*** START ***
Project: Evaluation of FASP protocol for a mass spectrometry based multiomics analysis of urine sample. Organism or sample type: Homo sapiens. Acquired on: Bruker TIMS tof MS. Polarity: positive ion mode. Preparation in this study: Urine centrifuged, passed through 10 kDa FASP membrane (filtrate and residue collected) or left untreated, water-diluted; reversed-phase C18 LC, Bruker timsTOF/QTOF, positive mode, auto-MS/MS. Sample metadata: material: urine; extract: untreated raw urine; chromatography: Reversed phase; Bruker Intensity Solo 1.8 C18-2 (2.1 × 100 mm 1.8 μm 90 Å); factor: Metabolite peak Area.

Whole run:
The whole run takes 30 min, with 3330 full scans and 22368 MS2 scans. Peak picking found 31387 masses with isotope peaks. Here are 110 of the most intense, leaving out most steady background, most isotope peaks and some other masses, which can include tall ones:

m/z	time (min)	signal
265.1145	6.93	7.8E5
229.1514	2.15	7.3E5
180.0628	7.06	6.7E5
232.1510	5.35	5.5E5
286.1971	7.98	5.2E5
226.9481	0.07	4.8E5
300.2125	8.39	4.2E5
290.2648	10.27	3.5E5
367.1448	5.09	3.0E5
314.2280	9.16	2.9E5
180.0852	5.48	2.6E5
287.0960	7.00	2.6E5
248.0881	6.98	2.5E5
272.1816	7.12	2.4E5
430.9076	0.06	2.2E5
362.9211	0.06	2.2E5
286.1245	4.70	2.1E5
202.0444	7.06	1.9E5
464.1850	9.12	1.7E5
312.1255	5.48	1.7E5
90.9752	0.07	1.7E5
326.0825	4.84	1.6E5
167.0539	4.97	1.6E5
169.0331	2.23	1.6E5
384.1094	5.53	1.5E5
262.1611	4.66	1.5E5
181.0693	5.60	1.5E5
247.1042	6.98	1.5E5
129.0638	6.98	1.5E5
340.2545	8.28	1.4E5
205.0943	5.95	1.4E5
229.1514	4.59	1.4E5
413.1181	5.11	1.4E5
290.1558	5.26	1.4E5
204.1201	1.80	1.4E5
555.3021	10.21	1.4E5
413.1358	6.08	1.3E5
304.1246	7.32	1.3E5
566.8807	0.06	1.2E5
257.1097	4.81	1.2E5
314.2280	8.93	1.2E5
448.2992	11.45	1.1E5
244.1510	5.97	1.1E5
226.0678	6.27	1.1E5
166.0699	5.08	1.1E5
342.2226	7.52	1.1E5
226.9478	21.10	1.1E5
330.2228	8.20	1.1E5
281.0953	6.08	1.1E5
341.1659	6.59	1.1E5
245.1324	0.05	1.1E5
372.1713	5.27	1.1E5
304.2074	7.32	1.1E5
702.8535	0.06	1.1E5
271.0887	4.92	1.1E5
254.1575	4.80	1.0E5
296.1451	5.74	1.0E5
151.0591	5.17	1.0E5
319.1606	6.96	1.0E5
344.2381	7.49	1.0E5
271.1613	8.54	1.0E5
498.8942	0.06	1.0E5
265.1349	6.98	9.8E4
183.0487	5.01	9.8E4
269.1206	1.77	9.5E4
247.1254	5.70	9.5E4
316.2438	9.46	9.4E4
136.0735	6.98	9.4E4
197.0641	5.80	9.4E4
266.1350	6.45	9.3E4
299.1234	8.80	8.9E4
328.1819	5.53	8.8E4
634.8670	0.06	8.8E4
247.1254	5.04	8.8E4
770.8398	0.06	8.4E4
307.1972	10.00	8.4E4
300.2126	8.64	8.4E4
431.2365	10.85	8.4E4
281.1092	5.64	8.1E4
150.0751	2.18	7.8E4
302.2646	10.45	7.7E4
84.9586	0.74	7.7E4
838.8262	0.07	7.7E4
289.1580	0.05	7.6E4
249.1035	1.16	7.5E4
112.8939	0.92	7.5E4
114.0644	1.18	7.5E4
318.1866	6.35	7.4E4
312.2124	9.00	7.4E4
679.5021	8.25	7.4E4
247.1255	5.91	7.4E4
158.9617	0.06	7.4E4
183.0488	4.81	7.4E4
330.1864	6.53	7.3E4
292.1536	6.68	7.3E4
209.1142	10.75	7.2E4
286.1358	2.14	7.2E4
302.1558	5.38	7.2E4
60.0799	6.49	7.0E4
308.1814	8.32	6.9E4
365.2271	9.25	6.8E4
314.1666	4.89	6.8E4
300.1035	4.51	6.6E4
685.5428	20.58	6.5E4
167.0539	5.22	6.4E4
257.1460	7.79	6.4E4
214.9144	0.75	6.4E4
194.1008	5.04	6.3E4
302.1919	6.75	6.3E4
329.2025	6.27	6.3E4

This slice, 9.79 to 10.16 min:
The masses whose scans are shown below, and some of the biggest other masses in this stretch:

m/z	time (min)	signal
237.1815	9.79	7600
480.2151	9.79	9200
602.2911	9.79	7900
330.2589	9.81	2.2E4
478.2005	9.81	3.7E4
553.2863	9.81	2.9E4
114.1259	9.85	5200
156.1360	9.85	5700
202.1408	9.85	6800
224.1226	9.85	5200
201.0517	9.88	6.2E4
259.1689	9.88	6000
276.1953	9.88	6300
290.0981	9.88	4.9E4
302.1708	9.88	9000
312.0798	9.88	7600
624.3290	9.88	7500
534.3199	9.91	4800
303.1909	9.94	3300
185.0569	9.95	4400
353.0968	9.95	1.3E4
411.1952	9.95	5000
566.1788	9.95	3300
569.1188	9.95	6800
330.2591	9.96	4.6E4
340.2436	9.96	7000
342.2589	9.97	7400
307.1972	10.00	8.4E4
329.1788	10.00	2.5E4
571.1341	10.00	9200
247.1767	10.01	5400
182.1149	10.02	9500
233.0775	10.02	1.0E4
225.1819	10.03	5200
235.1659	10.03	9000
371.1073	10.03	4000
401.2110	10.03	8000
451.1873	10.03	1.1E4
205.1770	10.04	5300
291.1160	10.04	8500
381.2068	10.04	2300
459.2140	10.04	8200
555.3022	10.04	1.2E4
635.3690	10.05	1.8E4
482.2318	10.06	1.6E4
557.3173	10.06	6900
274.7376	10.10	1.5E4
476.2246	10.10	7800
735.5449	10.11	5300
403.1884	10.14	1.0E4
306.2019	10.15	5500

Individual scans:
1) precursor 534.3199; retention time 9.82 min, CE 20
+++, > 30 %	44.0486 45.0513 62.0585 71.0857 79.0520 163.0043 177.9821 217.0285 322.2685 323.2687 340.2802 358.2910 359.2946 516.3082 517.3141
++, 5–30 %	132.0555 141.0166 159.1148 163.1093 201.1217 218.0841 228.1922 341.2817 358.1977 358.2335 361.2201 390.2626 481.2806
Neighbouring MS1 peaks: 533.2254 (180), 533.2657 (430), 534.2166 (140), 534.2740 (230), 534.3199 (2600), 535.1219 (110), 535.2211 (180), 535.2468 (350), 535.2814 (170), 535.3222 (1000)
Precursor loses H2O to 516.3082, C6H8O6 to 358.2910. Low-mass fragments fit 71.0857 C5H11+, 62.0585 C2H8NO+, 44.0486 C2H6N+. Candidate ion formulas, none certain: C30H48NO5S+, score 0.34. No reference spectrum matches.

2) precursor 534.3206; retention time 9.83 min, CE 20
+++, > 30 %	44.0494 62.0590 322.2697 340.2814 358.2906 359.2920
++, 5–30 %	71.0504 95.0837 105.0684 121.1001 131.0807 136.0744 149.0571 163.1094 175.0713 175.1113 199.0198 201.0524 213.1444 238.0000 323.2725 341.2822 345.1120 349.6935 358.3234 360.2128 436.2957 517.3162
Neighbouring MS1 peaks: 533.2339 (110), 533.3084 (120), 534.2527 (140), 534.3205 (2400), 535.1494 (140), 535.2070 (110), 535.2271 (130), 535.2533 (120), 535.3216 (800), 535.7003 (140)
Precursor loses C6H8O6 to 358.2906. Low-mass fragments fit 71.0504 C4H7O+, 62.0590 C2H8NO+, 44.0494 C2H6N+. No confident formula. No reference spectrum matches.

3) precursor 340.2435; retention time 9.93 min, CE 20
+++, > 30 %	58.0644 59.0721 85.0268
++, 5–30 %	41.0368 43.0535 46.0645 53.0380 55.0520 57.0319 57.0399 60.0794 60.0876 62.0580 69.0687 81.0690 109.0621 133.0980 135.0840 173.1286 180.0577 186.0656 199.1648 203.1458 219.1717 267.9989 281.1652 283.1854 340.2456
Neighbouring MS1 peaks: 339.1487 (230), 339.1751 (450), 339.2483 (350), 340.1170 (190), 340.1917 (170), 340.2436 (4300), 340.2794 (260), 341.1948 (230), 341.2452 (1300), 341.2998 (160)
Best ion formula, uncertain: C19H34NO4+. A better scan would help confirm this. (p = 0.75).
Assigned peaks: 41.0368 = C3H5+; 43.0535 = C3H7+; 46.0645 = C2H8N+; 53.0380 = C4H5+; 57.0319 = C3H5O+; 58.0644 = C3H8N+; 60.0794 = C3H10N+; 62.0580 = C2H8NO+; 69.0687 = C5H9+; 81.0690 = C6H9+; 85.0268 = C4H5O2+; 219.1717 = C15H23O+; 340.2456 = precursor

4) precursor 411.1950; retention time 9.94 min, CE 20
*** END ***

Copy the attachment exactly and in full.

Project: Evaluation of FASP protocol for a mass spectrometry based multiomics analysis of urine sample. Organism or sample type: Homo sapiens. Acquired on: Bruker TIMS tof MS. Polarity: positive ion mode. Preparation in this study: Urine centrifuged, passed through 10 kDa FASP membrane (filtrate and residue collected) or left untreated, water-diluted; reversed-phase C18 LC, Bruker timsTOF/QTOF, positive mode, auto-MS/MS. Sample metadata: material: urine; extract: untreated raw urine; chromatography: Reversed phase; Bruker Intensity Solo 1.8 C18-2 (2.1 × 100 mm 1.8 μm 90 Å); factor: Metabolite peak Area.

Whole run:
The whole run takes 30 min, with 3330 full scans and 22368 MS2 scans. Peak picking found 31387 masses with isotope peaks. Here are 110 of the most intense, leaving out most steady background, most isotope peaks and some other masses, which can include tall ones:

m/z	time (min)	signal
265.1145	6.93	7.8E5
229.1514	2.15	7.3E5
180.0628	7.06	6.7E5
232.1510	5.35	5.5E5
286.1971	7.98	5.2E5
226.9481	0.07	4.8E5
300.2125	8.39	4.2E5
290.2648	10.27	3.5E5
367.1448	5.09	3.0E5
314.2280	9.16	2.9E5
180.0852	5.48	2.6E5
287.0960	7.00	2.6E5
248.0881	6.98	2.5E5
272.1816	7.12	2.4E5
430.9076	0.06	2.2E5
362.9211	0.06	2.2E5
286.1245	4.70	2.1E5
202.0444	7.06	1.9E5
464.1850	9.12	1.7E5
312.1255	5.48	1.7E5
90.9752	0.07	1.7E5
326.0825	4.84	1.6E5
167.0539	4.97	1.6E5
169.0331	2.23	1.6E5
384.1094	5.53	1.5E5
262.1611	4.66	1.5E5
181.0693	5.60	1.5E5
247.1042	6.98	1.5E5
129.0638	6.98	1.5E5
340.2545	8.28	1.4E5
205.0943	5.95	1.4E5
229.1514	4.59	1.4E5
413.1181	5.11	1.4E5
290.1558	5.26	1.4E5
204.1201	1.80	1.4E5
555.3021	10.21	1.4E5
413.1358	6.08	1.3E5
304.1246	7.32	1.3E5
566.8807	0.06	1.2E5
257.1097	4.81	1.2E5
314.2280	8.93	1.2E5
448.2992	11.45	1.1E5
244.1510	5.97	1.1E5
226.0678	6.27	1.1E5
166.0699	5.08	1.1E5
342.2226	7.52	1.1E5
226.9478	21.10	1.1E5
330.2228	8.20	1.1E5
281.0953	6.08	1.1E5
341.1659	6.59	1.1E5
245.1324	0.05	1.1E5
372.1713	5.27	1.1E5
304.2074	7.32	1.1E5
702.8535	0.06	1.1E5
271.0887	4.92	1.1E5
254.1575	4.80	1.0E5
296.1451	5.74	1.0E5
151.0591	5.17	1.0E5
319.1606	6.96	1.0E5
344.2381	7.49	1.0E5
271.1613	8.54	1.0E5
498.8942	0.06	1.0E5
265.1349	6.98	9.8E4
183.0487	5.01	9.8E4
269.1206	1.77	9.5E4
247.1254	5.70	9.5E4
316.2438	9.46	9.4E4
136.0735	6.98	9.4E4
197.0641	5.80	9.4E4
266.1350	6.45	9.3E4
299.1234	8.80	8.9E4
328.1819	5.53	8.8E4
634.8670	0.06	8.8E4
247.1254	5.04	8.8E4
770.8398	0.06	8.4E4
307.1972	10.00	8.4E4
300.2126	8.64	8.4E4
431.2365	10.85	8.4E4
281.1092	5.64	8.1E4
150.0751	2.18	7.8E4
302.2646	10.45	7.7E4
84.9586	0.74	7.7E4
838.8262	0.07	7.7E4
289.1580	0.05	7.6E4
249.1035	1.16	7.5E4
112.8939	0.92	7.5E4
114.0644	1.18	7.5E4
318.1866	6.35	7.4E4
312.2124	9.00	7.4E4
679.5021	8.25	7.4E4
247.1255	5.91	7.4E4
158.9617	0.06	7.4E4
183.0488	4.81	7.4E4
330.1864	6.53	7.3E4
292.1536	6.68	7.3E4
209.1142	10.75	7.2E4
286.1358	2.14	7.2E4
302.1558	5.38	7.2E4
60.0799	6.49	7.0E4
308.1814	8.32	6.9E4
365.2271	9.25	6.8E4
314.1666	4.89	6.8E4
300.1035	4.51	6.6E4
685.5428	20.58	6.5E4
167.0539	5.22	6.4E4
257.1460	7.79	6.4E4
214.9144	0.75	6.4E4
194.1008	5.04	6.3E4
302.1919	6.75	6.3E4
329.2025	6.27	6.3E4

This slice, 9.79 to 10.16 min:
The masses whose scans are shown below, and some of the biggest other masses in this stretch:

m/z	time (min)	signal
237.1815	9.79	7600
480.2151	9.79	9200
602.2911	9.79	7900
330.2589	9.81	2.2E4
478.2005	9.81	3.7E4
553.2863	9.81	2.9E4
114.1259	9.85	5200
156.1360	9.85	5700
202.1408	9.85	6800
224.1226	9.85	5200
201.0517	9.88	6.2E4
259.1689	9.88	6000
276.1953	9.88	6300
290.0981	9.88	4.9E4
302.1708	9.88	9000
312.0798	9.88	7600
624.3290	9.88	7500
534.3199	9.91	4800
303.1909	9.94	3300
185.0569	9.95	4400
353.0968	9.95	1.3E4
411.1952	9.95	5000
566.1788	9.95	3300
569.1188	9.95	6800
330.2591	9.96	4.6E4
340.2436	9.96	7000
342.2589	9.97	7400
307.1972	10.00	8.4E4
329.1788	10.00	2.5E4
571.1341	10.00	9200
247.1767	10.01	5400
182.1149	10.02	9500
233.0775	10.02	1.0E4
225.1819	10.03	5200
235.1659	10.03	9000
371.1073	10.03	4000
401.2110	10.03	8000
451.1873	10.03	1.1E4
205.1770	10.04	5300
291.1160	10.04	8500
381.2068	10.04	2300
459.2140	10.04	8200
555.3022	10.04	1.2E4
635.3690	10.05	1.8E4
482.2318	10.06	1.6E4
557.3173	10.06	6900
274.7376	10.10	1.5E4
476.2246	10.10	7800
735.5449	10.11	5300
403.1884	10.14	1.0E4
306.2019	10.15	5500

Individual scans:
1) precursor 534.3199; retention time 9.82 min, CE 20
+++, > 30 %	44.0486 45.0513 62.0585 71.0857 79.0520 163.0043 177.9821 217.0285 322.2685 323.2687 340.2802 358.2910 359.2946 516.3082 517.3141
++, 5–30 %	132.0555 141.0166 159.1148 163.1093 201.1217 218.0841 228.1922 341.2817 358.1977 358.2335 361.2201 390.2626 481.2806
Neighbouring MS1 peaks: 533.2254 (180), 533.2657 (430), 534.2166 (140), 534.2740 (230), 534.3199 (2600), 535.1219 (110), 535.2211 (180), 535.2468 (350), 535.2814 (170), 535.3222 (1000)
Precursor loses H2O to 516.3082, C6H8O6 to 358.2910. Low-mass fragments fit 71.0857 C5H11+, 62.0585 C2H8NO+, 44.0486 C2H6N+. Candidate ion formulas, none certain: C30H48NO5S+, score 0.34. No reference spectrum matches.

2) precursor 534.3206; retention time 9.83 min, CE 20
+++, > 30 %	44.0494 62.0590 322.2697 340.2814 358.2906 359.2920
++, 5–30 %	71.0504 95.0837 105.0684 121.1001 131.0807 136.0744 149.0571 163.1094 175.0713 175.1113 199.0198 201.0524 213.1444 238.0000 323.2725 341.2822 345.1120 349.6935 358.3234 360.2128 436.2957 517.3162
Neighbouring MS1 peaks: 533.2339 (110), 533.3084 (120), 534.2527 (140), 534.3205 (2400), 535.1494 (140), 535.2070 (110), 535.2271 (130), 535.2533 (120), 535.3216 (800), 535.7003 (140)
Precursor loses C6H8O6 to 358.2906. Low-mass fragments fit 71.0504 C4H7O+, 62.0590 C2H8NO+, 44.0494 C2H6N+. No confident formula. No reference spectrum matches.

3) precursor 340.2435; retention time 9.93 min, CE 20
+++, > 30 %	58.0644 59.0721 85.0268
++, 5–30 %	41.0368 43.0535 46.0645 53.0380 55.0520 57.0319 57.0399 60.0794 60.0876 62.0580 69.0687 81.0690 109.0621 133.0980 135.0840 173.1286 180.0577 186.0656 199.1648 203.1458 219.1717 267.9989 281.1652 283.1854 340.2456
Neighbouring MS1 peaks: 339.1487 (230), 339.1751 (450), 339.2483 (350), 340.1170 (190), 340.1917 (170), 340.2436 (4300), 340.2794 (260), 341.1948 (230), 341.2452 (1300), 341.2998 (160)
Best ion formula, uncertain: C19H34NO4+. A better scan would help confirm this. (p = 0.75).
Assigned peaks: 41.0368 = C3H5+; 43.0535 = C3H7+; 46.0645 = C2H8N+; 53.0380 = C4H5+; 57.0319 = C3H5O+; 58.0644 = C3H8N+; 60.0794 = C3H10N+; 62.0580 = C2H8NO+; 69.0687 = C5H9+; 81.0690 = C6H9+; 85.0268 = C4H5O2+; 219.1717 = C15H23O+; 340.2456 = precursor

4) precursor 411.1950; retention time 9.94 min, CE 20